This site is intended to share information relating to the management of the golf course conditioning and quality of Northmoor Country Club and the art, the science, and the factors that influence those conditions. Please visit as often as possible.





Saturday, February 25, 2017

TU's Progress

Many of you have seen or asked about our new golf course - goose dog.   I adopted Tu in the early summer from the Deerefield Dog Shelter.   Having had 3 different previous owners, initially she was very nervous and immediately very protective of me.   In the last 4 or 5 months she has progressed significantly.  Those who saw her when she first arrived and who see her now are in awe of her improvement.  

Having had to say goodbye to our two previous Border Collies over a 3 year period, we weren't emotionally ready to begin starting over with another dog.  However, it has been a blessing to me and to Northmoor to have found and adopted Tu.  She will not leave my side.  She does have a major separation anxiety issue when we are apart but as time goes by I hope she will be more at peace that I will always come back for her. 

Having any dog, especially a high energy breed like a border collie, demands a significant amount of time to work with her and continue training her.  She is no ordinary house dog that is comfortable with laying on the couch all day.   She is bred to work and run and be active.  I was not looking forward to that and she has taken much more of my time than I ever imagined but that is the commitment anyone should make when they acquire a pet of any kind.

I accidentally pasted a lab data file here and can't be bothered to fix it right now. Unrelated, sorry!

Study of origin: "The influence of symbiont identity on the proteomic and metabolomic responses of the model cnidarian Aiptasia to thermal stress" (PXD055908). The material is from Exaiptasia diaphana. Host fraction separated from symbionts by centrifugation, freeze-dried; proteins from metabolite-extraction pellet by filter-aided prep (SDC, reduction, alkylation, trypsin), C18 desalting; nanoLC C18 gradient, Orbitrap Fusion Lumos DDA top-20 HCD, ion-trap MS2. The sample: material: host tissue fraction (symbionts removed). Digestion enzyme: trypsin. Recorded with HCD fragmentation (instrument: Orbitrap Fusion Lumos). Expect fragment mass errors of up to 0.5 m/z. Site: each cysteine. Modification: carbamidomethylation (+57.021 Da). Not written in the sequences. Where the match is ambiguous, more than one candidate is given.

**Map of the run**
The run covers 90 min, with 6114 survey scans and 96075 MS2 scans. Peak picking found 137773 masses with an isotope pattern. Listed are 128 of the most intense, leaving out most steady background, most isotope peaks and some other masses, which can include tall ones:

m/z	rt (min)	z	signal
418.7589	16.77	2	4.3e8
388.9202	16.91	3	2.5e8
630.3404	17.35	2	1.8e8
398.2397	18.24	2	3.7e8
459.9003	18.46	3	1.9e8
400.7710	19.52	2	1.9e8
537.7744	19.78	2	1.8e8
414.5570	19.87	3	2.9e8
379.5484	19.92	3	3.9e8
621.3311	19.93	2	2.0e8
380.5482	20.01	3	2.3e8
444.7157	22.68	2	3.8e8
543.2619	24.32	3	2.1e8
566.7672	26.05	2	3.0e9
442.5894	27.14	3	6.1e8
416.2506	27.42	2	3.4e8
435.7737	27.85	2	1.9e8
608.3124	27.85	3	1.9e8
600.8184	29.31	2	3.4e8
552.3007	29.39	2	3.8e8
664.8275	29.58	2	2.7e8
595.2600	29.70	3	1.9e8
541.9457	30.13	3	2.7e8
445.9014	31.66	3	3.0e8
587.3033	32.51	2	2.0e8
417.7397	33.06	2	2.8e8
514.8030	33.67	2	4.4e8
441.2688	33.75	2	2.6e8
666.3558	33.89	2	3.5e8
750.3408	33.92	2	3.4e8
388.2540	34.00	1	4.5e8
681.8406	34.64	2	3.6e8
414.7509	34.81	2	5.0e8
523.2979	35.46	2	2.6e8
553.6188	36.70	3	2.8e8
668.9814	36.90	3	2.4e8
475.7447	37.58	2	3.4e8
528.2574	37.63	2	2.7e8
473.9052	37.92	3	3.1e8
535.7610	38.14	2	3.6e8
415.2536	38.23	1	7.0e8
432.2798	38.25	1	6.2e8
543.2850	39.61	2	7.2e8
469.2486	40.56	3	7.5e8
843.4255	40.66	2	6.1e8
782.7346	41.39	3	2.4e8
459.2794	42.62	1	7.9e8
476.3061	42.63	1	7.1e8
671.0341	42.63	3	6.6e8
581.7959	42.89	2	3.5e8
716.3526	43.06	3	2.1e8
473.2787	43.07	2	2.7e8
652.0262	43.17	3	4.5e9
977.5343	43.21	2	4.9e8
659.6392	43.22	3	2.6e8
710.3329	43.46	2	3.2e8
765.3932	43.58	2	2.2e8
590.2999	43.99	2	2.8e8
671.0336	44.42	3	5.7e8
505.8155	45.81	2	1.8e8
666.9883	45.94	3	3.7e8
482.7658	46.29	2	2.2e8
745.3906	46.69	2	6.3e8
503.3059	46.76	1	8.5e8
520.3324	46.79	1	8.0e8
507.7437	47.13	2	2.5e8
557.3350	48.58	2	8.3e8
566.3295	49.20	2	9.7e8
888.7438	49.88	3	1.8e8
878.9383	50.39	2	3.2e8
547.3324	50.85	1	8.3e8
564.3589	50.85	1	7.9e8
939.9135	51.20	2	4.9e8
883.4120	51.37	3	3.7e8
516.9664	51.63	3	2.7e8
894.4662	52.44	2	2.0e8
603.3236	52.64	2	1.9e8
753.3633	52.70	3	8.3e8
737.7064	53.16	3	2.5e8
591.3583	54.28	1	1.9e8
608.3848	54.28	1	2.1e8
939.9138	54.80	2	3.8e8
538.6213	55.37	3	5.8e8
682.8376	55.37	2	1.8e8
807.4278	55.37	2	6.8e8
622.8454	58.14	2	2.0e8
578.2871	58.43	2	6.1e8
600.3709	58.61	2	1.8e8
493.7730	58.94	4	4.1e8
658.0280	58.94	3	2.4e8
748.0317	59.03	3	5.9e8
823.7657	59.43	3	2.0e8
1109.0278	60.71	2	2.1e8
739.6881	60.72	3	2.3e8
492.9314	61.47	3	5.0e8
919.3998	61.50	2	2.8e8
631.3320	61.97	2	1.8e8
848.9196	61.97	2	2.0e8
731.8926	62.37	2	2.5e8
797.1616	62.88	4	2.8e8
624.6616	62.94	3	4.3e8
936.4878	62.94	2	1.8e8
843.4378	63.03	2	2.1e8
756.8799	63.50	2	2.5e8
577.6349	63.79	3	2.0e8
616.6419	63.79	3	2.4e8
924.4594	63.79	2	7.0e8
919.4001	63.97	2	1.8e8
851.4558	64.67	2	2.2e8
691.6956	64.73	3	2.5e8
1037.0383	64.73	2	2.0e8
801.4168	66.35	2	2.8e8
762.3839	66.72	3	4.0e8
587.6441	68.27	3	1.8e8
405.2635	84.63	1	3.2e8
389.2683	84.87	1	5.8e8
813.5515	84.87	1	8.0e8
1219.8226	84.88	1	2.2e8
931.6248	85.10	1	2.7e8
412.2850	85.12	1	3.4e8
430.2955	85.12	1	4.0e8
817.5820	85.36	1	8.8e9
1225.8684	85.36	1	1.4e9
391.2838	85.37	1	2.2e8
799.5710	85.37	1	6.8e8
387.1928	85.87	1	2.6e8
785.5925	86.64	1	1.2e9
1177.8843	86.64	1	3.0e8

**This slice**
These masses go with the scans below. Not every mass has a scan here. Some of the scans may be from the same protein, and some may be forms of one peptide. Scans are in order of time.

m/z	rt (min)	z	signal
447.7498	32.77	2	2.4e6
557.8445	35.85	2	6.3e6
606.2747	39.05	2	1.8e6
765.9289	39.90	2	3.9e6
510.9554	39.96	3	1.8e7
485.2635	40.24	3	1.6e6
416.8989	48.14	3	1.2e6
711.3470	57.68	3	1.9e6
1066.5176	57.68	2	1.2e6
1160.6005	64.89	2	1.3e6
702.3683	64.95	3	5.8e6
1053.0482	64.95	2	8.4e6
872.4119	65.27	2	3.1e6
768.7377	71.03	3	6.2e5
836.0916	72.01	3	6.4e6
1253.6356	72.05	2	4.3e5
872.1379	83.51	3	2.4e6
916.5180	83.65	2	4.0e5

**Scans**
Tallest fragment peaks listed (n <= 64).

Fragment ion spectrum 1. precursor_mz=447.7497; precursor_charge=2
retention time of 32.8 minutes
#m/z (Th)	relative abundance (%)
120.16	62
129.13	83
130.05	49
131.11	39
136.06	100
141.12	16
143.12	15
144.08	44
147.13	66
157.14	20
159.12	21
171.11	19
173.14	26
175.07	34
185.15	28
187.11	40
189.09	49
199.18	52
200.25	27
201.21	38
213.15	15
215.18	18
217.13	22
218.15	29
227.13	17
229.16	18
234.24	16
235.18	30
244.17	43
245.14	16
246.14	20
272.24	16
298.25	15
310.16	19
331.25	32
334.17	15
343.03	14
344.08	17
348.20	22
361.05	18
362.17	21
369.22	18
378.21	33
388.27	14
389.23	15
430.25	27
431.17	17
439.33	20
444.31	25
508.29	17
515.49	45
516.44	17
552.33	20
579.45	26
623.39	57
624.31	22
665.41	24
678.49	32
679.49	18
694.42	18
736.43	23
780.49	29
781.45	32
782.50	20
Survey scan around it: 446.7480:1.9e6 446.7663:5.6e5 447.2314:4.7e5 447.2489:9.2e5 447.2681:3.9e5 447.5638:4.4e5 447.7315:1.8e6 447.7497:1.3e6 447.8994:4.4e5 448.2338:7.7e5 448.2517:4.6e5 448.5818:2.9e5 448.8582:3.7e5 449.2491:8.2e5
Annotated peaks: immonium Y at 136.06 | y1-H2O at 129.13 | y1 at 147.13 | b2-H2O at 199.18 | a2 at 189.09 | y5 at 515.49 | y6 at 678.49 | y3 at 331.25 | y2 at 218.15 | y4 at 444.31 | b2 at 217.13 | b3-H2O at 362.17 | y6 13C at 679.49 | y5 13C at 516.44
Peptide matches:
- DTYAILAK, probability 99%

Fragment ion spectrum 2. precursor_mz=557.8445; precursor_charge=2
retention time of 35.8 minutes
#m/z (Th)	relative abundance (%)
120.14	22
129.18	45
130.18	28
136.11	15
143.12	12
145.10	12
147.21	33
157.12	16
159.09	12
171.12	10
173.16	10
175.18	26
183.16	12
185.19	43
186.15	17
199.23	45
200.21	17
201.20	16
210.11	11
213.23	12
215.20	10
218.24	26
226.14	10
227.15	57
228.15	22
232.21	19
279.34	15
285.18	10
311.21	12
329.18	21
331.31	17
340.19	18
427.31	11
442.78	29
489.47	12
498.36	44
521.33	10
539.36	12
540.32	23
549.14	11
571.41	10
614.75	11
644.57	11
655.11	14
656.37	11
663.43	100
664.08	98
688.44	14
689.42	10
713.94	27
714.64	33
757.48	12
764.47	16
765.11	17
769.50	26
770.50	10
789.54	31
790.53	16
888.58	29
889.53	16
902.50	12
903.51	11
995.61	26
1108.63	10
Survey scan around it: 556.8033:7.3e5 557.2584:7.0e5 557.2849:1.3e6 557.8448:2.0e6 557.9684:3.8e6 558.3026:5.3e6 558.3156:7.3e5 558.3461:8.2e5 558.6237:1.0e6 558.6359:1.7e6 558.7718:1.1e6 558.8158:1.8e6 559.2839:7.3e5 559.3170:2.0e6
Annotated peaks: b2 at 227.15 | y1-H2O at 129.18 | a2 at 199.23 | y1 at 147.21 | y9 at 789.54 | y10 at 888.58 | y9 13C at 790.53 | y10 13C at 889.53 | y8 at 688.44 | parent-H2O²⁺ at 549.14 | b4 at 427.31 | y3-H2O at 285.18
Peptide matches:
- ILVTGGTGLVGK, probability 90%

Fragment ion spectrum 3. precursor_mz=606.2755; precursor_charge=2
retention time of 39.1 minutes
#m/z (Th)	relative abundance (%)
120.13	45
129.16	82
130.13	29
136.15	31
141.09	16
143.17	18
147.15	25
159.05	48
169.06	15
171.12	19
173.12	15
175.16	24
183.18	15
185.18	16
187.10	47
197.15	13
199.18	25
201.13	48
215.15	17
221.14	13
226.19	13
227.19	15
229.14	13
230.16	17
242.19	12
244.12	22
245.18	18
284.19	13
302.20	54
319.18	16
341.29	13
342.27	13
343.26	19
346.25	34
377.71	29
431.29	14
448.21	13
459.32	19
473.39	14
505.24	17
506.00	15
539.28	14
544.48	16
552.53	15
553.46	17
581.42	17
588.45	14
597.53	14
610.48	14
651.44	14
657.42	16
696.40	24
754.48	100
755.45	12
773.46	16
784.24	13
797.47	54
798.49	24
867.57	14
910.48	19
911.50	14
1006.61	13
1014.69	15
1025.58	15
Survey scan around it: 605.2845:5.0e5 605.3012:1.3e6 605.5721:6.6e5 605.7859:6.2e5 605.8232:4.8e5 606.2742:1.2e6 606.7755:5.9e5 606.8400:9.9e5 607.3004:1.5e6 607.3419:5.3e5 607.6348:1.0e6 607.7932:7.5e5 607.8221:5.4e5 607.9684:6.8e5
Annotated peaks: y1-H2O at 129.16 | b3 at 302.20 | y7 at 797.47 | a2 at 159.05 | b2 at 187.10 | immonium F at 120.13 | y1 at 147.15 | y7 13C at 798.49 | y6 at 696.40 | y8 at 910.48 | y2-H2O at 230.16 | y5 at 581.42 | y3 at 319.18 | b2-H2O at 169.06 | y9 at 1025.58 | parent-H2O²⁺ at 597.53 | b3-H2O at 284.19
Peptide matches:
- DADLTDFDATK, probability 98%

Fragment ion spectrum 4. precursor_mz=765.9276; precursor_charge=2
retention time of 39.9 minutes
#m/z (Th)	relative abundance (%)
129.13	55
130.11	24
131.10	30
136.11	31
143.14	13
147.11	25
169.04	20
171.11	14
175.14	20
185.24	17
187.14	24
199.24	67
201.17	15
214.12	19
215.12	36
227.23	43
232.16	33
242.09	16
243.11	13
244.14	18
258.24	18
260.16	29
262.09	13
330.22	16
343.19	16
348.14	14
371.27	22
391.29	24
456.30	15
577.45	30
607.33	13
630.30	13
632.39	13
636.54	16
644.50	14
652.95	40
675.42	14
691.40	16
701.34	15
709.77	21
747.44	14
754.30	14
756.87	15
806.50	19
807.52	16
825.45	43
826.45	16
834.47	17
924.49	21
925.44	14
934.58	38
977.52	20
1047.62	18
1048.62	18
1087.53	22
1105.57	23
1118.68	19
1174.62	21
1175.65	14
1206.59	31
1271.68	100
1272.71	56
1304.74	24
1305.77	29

I certainly, nor was my wife Lorrie, ever considering Tu living at our home but there was no where else to keep her.  She wakes up every morning at 4:00 am and is ready to come to the course.   All has gone pretty well except when I have to be out of town and have someone stay with her.   She is house broken but once when I was away, I guess she was pouting and decided to use our carpet to relieve herself.   She hadn't done it before nor has she since.  Guess she was just making a statement.  Now we have to take up and replace the carpet.   But, she is worth it.